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WWE responds to major sexist accusations

WWE is garnering heat from all quarters in the bid to get some eyeballs on the Divas division

WWE had a predictable defense in response

Where on one side props are coming WWE’s way regarding the eventual resurgence of the Divas division, major criticism has stemmed over the way creative has booked two recent storylines involving the women.

The two segments in question – Ric Flair kissing Becky Lynch and Rock telling Rusev that he had physical relations with Lana on last week’s RAW – have lead to WWE being accused of being sexist.

An article written by Alex Groot on Vocativ.com called “WWE’s Looming Sexism Problem”, highlights the growing trend in the WWE that potrays the fairer sex in a bad light. Below is an excerpt from the article:

Sadly, such treatment is nothing new for Lana, real name C.J. Perry, who was once positioned in storyline as a strong, confident manager and mouthpiece for Rusev, the “Bulgarian Brute” who tore through much of the roster upon his arrival.  But before long, John Cena was calling her a “ho” and suggesting she performed favors to procure matches, rival Ryback was taunting her about “going all the way” with a fellow competitor, and lead commentator Michael Cole led off an interview by probing into her sexual history.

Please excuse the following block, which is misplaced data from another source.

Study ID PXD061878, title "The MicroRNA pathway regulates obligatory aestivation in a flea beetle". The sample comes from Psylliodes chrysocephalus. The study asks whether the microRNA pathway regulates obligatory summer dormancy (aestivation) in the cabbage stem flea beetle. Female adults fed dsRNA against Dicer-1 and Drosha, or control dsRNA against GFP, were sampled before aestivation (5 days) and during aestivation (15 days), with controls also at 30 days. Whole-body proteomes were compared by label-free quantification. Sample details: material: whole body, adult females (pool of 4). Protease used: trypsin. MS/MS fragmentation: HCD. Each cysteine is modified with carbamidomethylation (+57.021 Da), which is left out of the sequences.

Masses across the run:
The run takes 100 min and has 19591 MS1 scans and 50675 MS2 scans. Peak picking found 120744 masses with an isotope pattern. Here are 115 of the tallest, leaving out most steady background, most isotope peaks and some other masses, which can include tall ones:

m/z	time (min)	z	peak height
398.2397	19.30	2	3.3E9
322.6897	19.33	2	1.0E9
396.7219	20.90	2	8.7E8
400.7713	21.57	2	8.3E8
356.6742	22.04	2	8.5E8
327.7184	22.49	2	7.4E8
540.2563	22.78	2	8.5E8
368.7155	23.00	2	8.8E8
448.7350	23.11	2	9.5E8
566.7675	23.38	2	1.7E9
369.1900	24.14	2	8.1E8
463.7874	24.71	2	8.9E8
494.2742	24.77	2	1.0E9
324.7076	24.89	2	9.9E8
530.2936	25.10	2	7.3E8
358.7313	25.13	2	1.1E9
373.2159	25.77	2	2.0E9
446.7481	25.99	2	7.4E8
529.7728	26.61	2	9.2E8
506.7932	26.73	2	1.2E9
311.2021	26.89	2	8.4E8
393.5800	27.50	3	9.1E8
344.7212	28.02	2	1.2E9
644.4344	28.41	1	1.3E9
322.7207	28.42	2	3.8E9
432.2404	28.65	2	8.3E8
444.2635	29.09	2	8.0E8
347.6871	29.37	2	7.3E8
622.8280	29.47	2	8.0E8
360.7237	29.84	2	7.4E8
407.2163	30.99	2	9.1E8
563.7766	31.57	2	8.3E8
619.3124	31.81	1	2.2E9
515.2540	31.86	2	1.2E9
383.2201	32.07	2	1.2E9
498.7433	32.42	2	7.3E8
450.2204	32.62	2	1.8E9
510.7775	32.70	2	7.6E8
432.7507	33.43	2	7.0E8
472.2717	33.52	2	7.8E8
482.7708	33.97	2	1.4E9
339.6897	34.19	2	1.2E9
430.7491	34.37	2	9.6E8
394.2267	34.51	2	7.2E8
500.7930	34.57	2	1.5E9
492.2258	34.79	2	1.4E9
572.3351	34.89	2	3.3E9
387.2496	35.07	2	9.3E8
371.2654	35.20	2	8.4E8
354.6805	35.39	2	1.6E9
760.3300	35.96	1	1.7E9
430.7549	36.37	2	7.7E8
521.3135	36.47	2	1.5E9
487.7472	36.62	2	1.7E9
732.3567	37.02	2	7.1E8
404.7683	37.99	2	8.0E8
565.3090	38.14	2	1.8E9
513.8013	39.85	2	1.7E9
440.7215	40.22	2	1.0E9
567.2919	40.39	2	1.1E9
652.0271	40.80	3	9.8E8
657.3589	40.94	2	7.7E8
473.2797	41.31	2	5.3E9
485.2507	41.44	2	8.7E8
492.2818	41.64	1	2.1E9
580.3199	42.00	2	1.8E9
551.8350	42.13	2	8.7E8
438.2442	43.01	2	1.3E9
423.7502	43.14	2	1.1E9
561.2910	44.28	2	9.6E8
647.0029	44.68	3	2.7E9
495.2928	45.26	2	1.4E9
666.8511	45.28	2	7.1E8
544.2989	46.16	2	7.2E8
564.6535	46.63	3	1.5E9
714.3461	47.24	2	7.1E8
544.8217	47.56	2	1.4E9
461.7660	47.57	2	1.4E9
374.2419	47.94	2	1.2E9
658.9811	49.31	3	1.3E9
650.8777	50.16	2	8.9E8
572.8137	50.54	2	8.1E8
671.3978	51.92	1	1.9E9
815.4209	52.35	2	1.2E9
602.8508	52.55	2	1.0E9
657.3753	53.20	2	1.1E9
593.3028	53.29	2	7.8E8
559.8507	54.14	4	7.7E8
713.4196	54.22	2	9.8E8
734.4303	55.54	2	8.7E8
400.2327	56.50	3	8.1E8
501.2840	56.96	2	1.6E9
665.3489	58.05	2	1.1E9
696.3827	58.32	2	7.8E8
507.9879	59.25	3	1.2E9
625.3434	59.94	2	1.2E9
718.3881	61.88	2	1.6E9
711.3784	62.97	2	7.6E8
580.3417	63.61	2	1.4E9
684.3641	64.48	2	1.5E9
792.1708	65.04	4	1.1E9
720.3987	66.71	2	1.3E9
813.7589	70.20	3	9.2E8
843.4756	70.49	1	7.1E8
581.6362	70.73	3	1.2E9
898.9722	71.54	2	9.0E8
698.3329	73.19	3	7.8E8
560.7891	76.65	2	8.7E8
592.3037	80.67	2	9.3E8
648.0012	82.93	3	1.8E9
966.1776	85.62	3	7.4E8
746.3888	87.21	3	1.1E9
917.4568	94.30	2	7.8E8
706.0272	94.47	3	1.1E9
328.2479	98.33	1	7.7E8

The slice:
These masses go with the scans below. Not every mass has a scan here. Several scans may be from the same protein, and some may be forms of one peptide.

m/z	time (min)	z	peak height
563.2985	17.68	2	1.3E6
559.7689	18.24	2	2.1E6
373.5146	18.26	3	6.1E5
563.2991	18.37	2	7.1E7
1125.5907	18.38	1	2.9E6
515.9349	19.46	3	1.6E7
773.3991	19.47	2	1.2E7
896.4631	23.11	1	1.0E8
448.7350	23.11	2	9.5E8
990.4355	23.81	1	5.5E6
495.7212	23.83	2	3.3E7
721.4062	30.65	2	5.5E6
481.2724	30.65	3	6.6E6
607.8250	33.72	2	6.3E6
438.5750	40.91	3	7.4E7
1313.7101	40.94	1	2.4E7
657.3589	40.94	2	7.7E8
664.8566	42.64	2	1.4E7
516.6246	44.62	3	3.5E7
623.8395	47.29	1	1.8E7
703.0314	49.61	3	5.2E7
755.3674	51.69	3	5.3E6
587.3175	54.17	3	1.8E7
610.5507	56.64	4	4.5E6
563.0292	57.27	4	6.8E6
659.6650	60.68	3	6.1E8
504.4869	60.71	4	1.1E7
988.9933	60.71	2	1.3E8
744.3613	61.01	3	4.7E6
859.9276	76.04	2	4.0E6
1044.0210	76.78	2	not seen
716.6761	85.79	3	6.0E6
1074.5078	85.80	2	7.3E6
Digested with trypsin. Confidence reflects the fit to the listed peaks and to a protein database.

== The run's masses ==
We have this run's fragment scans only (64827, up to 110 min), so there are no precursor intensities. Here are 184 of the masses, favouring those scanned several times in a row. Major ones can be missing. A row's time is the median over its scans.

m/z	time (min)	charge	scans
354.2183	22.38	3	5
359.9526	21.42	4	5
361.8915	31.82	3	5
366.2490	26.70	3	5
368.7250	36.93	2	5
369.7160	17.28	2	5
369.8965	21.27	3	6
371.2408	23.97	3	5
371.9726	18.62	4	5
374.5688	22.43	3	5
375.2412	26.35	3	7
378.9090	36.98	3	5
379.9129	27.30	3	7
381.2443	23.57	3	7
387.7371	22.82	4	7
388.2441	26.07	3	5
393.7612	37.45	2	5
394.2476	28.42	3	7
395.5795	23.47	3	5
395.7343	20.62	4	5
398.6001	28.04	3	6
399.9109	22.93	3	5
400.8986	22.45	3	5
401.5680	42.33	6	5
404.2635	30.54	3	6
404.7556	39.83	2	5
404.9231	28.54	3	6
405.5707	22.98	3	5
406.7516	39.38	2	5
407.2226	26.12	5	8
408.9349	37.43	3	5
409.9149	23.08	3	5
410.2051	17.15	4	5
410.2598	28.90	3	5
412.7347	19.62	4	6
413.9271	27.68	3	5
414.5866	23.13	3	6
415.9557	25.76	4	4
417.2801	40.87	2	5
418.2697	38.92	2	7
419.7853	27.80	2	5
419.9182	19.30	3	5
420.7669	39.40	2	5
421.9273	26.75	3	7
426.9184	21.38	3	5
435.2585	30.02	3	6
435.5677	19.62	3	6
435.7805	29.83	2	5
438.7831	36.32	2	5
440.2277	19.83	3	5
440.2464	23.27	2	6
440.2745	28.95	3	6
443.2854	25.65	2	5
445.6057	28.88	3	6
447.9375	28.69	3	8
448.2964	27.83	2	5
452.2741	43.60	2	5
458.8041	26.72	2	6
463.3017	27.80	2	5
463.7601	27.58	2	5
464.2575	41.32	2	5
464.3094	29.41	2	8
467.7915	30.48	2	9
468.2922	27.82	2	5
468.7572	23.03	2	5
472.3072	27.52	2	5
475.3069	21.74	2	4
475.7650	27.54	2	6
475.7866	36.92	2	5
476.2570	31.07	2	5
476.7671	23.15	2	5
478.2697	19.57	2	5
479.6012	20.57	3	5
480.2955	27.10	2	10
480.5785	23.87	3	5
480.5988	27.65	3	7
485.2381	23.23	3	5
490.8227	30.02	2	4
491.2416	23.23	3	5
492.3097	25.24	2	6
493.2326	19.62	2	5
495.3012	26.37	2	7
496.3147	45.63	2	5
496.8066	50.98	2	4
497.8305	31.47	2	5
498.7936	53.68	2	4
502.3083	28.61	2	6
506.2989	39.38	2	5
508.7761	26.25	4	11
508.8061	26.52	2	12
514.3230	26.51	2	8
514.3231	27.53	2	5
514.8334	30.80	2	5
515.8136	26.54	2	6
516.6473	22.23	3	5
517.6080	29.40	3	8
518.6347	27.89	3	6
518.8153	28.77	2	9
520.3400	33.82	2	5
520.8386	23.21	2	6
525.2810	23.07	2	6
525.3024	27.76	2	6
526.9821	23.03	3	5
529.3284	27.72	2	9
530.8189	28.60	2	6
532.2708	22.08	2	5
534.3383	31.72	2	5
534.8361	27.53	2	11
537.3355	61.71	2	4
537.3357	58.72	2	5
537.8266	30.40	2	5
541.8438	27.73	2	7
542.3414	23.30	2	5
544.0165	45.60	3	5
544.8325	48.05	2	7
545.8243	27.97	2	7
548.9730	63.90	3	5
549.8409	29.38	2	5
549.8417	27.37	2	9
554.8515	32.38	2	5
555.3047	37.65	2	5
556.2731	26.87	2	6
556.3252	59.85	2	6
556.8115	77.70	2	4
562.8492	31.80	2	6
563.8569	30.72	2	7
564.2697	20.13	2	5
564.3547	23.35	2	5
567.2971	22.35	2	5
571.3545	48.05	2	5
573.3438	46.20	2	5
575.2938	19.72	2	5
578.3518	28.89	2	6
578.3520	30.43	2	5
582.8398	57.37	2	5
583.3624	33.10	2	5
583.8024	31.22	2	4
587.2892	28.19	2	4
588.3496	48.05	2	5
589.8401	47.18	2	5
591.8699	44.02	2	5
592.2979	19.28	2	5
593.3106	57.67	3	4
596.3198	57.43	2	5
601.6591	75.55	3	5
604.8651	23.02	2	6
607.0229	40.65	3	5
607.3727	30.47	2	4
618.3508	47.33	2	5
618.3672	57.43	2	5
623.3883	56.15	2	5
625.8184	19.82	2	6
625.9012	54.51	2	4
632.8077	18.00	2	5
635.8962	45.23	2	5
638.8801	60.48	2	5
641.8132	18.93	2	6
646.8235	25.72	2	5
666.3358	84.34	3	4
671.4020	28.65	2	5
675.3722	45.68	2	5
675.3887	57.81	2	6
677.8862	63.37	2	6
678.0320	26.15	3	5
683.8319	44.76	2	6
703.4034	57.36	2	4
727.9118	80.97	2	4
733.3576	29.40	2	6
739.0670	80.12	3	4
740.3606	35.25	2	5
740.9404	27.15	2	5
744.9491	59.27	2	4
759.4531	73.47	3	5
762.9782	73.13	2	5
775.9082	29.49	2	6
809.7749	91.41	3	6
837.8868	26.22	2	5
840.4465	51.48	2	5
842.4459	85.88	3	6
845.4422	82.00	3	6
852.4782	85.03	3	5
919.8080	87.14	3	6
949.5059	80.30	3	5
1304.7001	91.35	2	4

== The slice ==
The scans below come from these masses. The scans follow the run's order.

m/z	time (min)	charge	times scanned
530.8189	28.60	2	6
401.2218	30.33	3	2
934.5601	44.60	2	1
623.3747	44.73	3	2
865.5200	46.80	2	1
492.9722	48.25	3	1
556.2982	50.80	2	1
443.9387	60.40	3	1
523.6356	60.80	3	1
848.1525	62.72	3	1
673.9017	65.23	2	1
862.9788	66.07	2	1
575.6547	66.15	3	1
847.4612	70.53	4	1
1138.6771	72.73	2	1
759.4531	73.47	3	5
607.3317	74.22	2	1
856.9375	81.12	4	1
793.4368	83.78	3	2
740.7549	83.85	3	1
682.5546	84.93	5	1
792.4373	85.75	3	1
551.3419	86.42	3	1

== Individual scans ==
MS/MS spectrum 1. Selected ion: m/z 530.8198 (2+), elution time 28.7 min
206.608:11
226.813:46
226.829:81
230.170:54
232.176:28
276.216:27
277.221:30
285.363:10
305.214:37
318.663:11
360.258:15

What do all these characters have in common? They were positioned as babyfaces in their storylines, the good guys that fans were expected to support and cheer for. That, for far too long, has been the strange ethos of the WWE, where women are objects, crude name-calling is to be cheered, and slut-shaming is righteous. Indeed, it is no secret that the company has a checkered, problematic past, not only with women, but with race, homophobia, and taking care of its own employees. The empire Vince McMahon built has a rather retrograde history, much like that of American professional wrestling, more broadly.

In response, WWE issued a statement defending their stance:

“WWE programming, which features fictional characters that cover a range of personalities similar to movies and television shows, tells stories of good versus evil. In addition, as our on-going storylines develop, we will continue to position women as both strong competitors and compelling individuals.”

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